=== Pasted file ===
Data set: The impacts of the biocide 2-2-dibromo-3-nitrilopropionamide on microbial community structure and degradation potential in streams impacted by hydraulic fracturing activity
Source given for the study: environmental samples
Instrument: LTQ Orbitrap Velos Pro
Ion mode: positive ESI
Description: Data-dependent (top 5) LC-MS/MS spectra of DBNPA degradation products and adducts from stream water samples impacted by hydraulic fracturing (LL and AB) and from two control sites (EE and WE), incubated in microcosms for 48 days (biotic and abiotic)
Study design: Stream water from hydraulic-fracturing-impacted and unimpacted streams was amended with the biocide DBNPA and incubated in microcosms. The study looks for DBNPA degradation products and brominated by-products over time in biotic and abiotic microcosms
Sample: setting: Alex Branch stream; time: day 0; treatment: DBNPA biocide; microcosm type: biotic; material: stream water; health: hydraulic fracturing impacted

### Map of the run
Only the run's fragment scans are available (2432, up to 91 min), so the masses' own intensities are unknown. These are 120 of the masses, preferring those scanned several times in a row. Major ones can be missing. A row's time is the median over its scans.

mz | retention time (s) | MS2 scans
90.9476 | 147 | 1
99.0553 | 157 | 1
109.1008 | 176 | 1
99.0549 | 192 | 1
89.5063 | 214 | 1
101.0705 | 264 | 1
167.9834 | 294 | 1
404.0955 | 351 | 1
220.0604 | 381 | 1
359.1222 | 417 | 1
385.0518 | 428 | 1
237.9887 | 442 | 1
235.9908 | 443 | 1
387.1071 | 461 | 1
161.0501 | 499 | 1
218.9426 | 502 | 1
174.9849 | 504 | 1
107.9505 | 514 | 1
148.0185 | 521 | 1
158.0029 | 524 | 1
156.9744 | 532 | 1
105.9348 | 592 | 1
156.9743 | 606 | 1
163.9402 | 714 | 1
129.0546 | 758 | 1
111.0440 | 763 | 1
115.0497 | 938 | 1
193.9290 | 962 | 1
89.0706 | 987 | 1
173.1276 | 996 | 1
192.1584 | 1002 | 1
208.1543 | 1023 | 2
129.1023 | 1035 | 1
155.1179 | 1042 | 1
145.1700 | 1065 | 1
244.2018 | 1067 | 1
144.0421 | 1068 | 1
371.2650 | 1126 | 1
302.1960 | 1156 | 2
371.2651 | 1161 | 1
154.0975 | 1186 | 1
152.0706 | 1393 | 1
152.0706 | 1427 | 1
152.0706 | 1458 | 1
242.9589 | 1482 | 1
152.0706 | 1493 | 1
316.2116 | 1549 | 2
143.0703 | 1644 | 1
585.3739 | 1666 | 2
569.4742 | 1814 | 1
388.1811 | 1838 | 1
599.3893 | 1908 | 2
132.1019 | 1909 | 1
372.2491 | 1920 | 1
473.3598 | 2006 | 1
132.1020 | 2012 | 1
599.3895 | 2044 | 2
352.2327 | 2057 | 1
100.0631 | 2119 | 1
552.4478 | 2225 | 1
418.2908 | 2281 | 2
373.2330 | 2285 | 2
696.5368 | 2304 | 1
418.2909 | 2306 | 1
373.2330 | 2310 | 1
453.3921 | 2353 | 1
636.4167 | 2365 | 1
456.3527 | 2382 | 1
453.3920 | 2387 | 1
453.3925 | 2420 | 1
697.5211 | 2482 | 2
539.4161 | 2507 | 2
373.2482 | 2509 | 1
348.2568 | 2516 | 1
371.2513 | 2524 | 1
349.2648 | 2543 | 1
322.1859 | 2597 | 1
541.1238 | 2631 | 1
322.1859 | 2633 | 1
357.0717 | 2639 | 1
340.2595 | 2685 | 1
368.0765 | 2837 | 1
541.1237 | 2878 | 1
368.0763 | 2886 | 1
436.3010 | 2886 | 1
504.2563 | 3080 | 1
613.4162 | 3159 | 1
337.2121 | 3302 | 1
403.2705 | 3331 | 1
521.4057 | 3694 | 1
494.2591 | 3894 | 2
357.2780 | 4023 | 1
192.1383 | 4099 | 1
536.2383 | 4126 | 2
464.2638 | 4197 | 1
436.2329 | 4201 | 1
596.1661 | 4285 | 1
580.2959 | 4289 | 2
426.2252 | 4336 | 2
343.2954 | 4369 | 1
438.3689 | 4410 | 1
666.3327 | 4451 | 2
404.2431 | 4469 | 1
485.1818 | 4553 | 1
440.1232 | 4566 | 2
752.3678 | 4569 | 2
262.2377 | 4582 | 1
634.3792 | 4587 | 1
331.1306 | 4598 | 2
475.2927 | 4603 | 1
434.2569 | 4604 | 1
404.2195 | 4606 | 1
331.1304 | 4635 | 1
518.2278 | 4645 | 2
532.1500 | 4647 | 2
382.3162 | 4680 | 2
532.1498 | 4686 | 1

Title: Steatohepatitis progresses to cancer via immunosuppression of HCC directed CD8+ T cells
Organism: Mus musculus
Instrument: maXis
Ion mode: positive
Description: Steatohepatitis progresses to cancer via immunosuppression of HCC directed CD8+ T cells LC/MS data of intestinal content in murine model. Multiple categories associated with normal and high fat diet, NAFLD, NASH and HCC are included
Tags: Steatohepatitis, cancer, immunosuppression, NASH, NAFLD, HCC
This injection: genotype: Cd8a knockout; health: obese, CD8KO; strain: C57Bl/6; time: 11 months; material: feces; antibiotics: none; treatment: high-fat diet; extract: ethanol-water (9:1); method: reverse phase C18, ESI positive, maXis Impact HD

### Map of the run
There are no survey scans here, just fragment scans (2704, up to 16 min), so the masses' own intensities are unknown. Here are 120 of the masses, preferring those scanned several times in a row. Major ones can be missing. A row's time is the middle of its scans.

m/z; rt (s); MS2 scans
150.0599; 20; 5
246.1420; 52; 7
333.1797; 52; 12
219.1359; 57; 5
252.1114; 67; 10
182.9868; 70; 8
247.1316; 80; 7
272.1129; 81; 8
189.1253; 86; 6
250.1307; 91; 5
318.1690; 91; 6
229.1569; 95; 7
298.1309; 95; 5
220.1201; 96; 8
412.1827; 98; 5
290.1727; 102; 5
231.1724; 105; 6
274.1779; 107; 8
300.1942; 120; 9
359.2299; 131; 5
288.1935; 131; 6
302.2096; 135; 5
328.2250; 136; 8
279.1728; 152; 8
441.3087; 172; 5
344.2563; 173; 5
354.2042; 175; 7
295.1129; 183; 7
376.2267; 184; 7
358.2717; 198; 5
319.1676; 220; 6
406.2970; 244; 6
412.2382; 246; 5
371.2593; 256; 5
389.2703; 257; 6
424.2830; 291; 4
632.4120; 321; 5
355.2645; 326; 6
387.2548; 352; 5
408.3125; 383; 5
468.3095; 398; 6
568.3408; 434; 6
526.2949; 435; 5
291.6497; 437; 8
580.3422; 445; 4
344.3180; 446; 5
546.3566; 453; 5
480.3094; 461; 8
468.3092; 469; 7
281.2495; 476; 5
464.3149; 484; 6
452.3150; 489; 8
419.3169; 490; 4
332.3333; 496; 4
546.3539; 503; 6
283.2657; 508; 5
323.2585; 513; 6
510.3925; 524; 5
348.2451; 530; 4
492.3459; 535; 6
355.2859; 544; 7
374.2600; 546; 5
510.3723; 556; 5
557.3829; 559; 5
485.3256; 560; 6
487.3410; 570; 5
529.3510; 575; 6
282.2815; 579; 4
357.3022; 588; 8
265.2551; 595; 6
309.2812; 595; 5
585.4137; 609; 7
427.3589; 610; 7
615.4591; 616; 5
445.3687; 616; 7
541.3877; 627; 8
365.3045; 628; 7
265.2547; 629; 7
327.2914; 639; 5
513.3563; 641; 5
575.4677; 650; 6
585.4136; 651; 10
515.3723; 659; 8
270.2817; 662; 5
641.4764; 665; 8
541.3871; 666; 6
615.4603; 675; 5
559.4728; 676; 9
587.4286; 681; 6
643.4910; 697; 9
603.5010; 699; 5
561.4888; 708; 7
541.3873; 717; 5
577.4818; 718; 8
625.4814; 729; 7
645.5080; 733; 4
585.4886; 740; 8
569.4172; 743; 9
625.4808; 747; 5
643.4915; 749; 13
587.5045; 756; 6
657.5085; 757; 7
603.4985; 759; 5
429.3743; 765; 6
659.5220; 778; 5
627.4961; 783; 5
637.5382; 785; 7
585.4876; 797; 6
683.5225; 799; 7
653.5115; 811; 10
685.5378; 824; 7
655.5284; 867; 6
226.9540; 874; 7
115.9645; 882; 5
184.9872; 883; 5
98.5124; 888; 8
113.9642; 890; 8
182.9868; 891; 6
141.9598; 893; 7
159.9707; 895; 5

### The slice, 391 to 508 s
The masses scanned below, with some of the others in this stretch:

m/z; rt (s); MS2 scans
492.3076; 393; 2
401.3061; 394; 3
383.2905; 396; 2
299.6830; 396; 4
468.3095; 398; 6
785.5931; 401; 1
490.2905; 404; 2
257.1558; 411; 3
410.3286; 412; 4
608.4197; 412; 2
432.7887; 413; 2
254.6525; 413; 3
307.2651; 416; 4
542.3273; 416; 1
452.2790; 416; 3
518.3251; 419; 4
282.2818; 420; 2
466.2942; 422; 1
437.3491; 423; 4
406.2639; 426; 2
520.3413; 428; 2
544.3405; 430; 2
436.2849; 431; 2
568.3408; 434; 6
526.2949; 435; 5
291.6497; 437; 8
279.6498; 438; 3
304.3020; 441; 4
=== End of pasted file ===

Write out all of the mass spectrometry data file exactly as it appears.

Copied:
Data set: The impacts of the biocide 2-2-dibromo-3-nitrilopropionamide on microbial community structure and degradation potential in streams impacted by hydraulic fracturing activity
Source given for the study: environmental samples
Instrument: LTQ Orbitrap Velos Pro
Ion mode: positive ESI
Description: Data-dependent (top 5) LC-MS/MS spectra of DBNPA degradation products and adducts from stream water samples impacted by hydraulic fracturing (LL and AB) and from two control sites (EE and WE), incubated in microcosms for 48 days (biotic and abiotic)
Study design: Stream water from hydraulic-fracturing-impacted and unimpacted streams was amended with the biocide DBNPA and incubated in microcosms. The study looks for DBNPA degradation products and brominated by-products over time in biotic and abiotic microcosms
Sample: setting: Alex Branch stream; time: day 0; treatment: DBNPA biocide; microcosm type: biotic; material: stream water; health: hydraulic fracturing impacted

### Map of the run
Only the run's fragment scans are available (2432, up to 91 min), so the masses' own intensities are unknown. These are 120 of the masses, preferring those scanned several times in a row. Major ones can be missing. A row's time is the median over its scans.

mz | retention time (s) | MS2 scans
90.9476 | 147 | 1
99.0553 | 157 | 1
109.1008 | 176 | 1
99.0549 | 192 | 1
89.5063 | 214 | 1
101.0705 | 264 | 1
167.9834 | 294 | 1
404.0955 | 351 | 1
220.0604 | 381 | 1
359.1222 | 417 | 1
385.0518 | 428 | 1
237.9887 | 442 | 1
235.9908 | 443 | 1
387.1071 | 461 | 1
161.0501 | 499 | 1
218.9426 | 502 | 1
174.9849 | 504 | 1
107.9505 | 514 | 1
148.0185 | 521 | 1
158.0029 | 524 | 1
156.9744 | 532 | 1
105.9348 | 592 | 1
156.9743 | 606 | 1
163.9402 | 714 | 1
129.0546 | 758 | 1
111.0440 | 763 | 1
115.0497 | 938 | 1
193.9290 | 962 | 1
89.0706 | 987 | 1
173.1276 | 996 | 1
192.1584 | 1002 | 1
208.1543 | 1023 | 2
129.1023 | 1035 | 1
155.1179 | 1042 | 1
145.1700 | 1065 | 1
244.2018 | 1067 | 1
144.0421 | 1068 | 1
371.2650 | 1126 | 1
302.1960 | 1156 | 2
371.2651 | 1161 | 1
154.0975 | 1186 | 1
152.0706 | 1393 | 1
152.0706 | 1427 | 1
152.0706 | 1458 | 1
242.9589 | 1482 | 1
152.0706 | 1493 | 1
316.2116 | 1549 | 2
143.0703 | 1644 | 1
585.3739 | 1666 | 2
569.4742 | 1814 | 1
388.1811 | 1838 | 1
599.3893 | 1908 | 2
132.1019 | 1909 | 1
372.2491 | 1920 | 1
473.3598 | 2006 | 1
132.1020 | 2012 | 1
599.3895 | 2044 | 2
352.2327 | 2057 | 1
100.0631 | 2119 | 1
552.4478 | 2225 | 1
418.2908 | 2281 | 2
373.2330 | 2285 | 2
696.5368 | 2304 | 1
418.2909 | 2306 | 1
373.2330 | 2310 | 1
453.3921 | 2353 | 1
636.4167 | 2365 | 1
456.3527 | 2382 | 1
453.3920 | 2387 | 1
453.3925 | 2420 | 1
697.5211 | 2482 | 2
539.4161 | 2507 | 2
373.2482 | 2509 | 1
348.2568 | 2516 | 1
371.2513 | 2524 | 1
349.2648 | 2543 | 1
322.1859 | 2597 | 1
541.1238 | 2631 | 1
322.1859 | 2633 | 1
357.0717 | 2639 | 1
340.2595 | 2685 | 1
368.0765 | 2837 | 1
541.1237 | 2878 | 1
368.0763 | 2886 | 1
436.3010 | 2886 | 1
504.2563 | 3080 | 1
613.4162 | 3159 | 1
337.2121 | 3302 | 1
403.2705 | 3331 | 1
521.4057 | 3694 | 1
494.2591 | 3894 | 2
357.2780 | 4023 | 1
192.1383 | 4099 | 1
536.2383 | 4126 | 2
464.2638 | 4197 | 1
436.2329 | 4201 | 1
596.1661 | 4285 | 1
580.2959 | 4289 | 2
426.2252 | 4336 | 2
343.2954 | 4369 | 1
438.3689 | 4410 | 1
666.3327 | 4451 | 2
404.2431 | 4469 | 1
485.1818 | 4553 | 1
440.1232 | 4566 | 2
752.3678 | 4569 | 2
262.2377 | 4582 | 1
634.3792 | 4587 | 1
331.1306 | 4598 | 2
475.2927 | 4603 | 1
434.2569 | 4604 | 1
404.2195 | 4606 | 1
331.1304 | 4635 | 1
518.2278 | 4645 | 2
532.1500 | 4647 | 2
382.3162 | 4680 | 2
532.1498 | 4686 | 1

Title: Steatohepatitis progresses to cancer via immunosuppression of HCC directed CD8+ T cells
Organism: Mus musculus
Instrument: maXis
Ion mode: positive
Description: Steatohepatitis progresses to cancer via immunosuppression of HCC directed CD8+ T cells LC/MS data of intestinal content in murine model. Multiple categories associated with normal and high fat diet, NAFLD, NASH and HCC are included
Tags: Steatohepatitis, cancer, immunosuppression, NASH, NAFLD, HCC
This injection: genotype: Cd8a knockout; health: obese, CD8KO; strain: C57Bl/6; time: 11 months; material: feces; antibiotics: none; treatment: high-fat diet; extract: ethanol-water (9:1); method: reverse phase C18, ESI positive, maXis Impact HD

### Map of the run
There are no survey scans here, just fragment scans (2704, up to 16 min), so the masses' own intensities are unknown. Here are 120 of the masses, preferring those scanned several times in a row. Major ones can be missing. A row's time is the middle of its scans.

m/z; rt (s); MS2 scans
150.0599; 20; 5
246.1420; 52; 7
333.1797; 52; 12
219.1359; 57; 5
252.1114; 67; 10
182.9868; 70; 8
247.1316; 80; 7
272.1129; 81; 8
189.1253; 86; 6
250.1307; 91; 5
318.1690; 91; 6
229.1569; 95; 7
298.1309; 95; 5
220.1201; 96; 8
412.1827; 98; 5
290.1727; 102; 5
231.1724; 105; 6
274.1779; 107; 8
300.1942; 120; 9
359.2299; 131; 5
288.1935; 131; 6
302.2096; 135; 5
328.2250; 136; 8
279.1728; 152; 8
441.3087; 172; 5
344.2563; 173; 5
354.2042; 175; 7
295.1129; 183; 7
376.2267; 184; 7
358.2717; 198; 5
319.1676; 220; 6
406.2970; 244; 6
412.2382; 246; 5
371.2593; 256; 5
389.2703; 257; 6
424.2830; 291; 4
632.4120; 321; 5
355.2645; 326; 6
387.2548; 352; 5
408.3125; 383; 5
468.3095; 398; 6
568.3408; 434; 6
526.2949; 435; 5
291.6497; 437; 8
580.3422; 445; 4
344.3180; 446; 5
546.3566; 453; 5
480.3094; 461; 8
468.3092; 469; 7
281.2495; 476; 5
464.3149; 484; 6
452.3150; 489; 8
419.3169; 490; 4
332.3333; 496; 4
546.3539; 503; 6
283.2657; 508; 5
323.2585; 513; 6
510.3925; 524; 5
348.2451; 530; 4
492.3459; 535; 6
355.2859; 544; 7
374.2600; 546; 5
510.3723; 556; 5
557.3829; 559; 5
485.3256; 560; 6
487.3410; 570; 5
529.3510; 575; 6
282.2815; 579; 4
357.3022; 588; 8
265.2551; 595; 6
309.2812; 595; 5
585.4137; 609; 7
427.3589; 610; 7
615.4591; 616; 5
445.3687; 616; 7
541.3877; 627; 8
365.3045; 628; 7
265.2547; 629; 7
327.2914; 639; 5
513.3563; 641; 5
575.4677; 650; 6
585.4136; 651; 10
515.3723; 659; 8
270.2817; 662; 5
641.4764; 665; 8
541.3871; 666; 6
615.4603; 675; 5
559.4728; 676; 9
587.4286; 681; 6
643.4910; 697; 9
603.5010; 699; 5
561.4888; 708; 7
541.3873; 717; 5
577.4818; 718; 8
625.4814; 729; 7
645.5080; 733; 4
585.4886; 740; 8
569.4172; 743; 9
625.4808; 747; 5
643.4915; 749; 13
587.5045; 756; 6
657.5085; 757; 7
603.4985; 759; 5
429.3743; 765; 6
659.5220; 778; 5
627.4961; 783; 5
637.5382; 785; 7
585.4876; 797; 6
683.5225; 799; 7
653.5115; 811; 10
685.5378; 824; 7
655.5284; 867; 6
226.9540; 874; 7
115.9645; 882; 5
184.9872; 883; 5
98.5124; 888; 8
113.9642; 890; 8
182.9868; 891; 6
141.9598; 893; 7
159.9707; 895; 5

### The slice, 391 to 508 s
The masses scanned below, with some of the others in this stretch:

m/z; rt (s); MS2 scans
492.3076; 393; 2
401.3061; 394; 3
383.2905; 396; 2
299.6830; 396; 4
468.3095; 398; 6
785.5931; 401; 1
490.2905; 404; 2
257.1558; 411; 3
410.3286; 412; 4
608.4197; 412; 2
432.7887; 413; 2
254.6525; 413; 3
307.2651; 416; 4
542.3273; 416; 1
452.2790; 416; 3
518.3251; 419; 4
282.2818; 420; 2
466.2942; 422; 1
437.3491; 423; 4
406.2639; 426; 2
520.3413; 428; 2
544.3405; 430; 2
436.2849; 431; 2
568.3408; 434; 6
526.2949; 435; 5
291.6497; 437; 8
279.6498; 438; 3
304.3020; 441; 4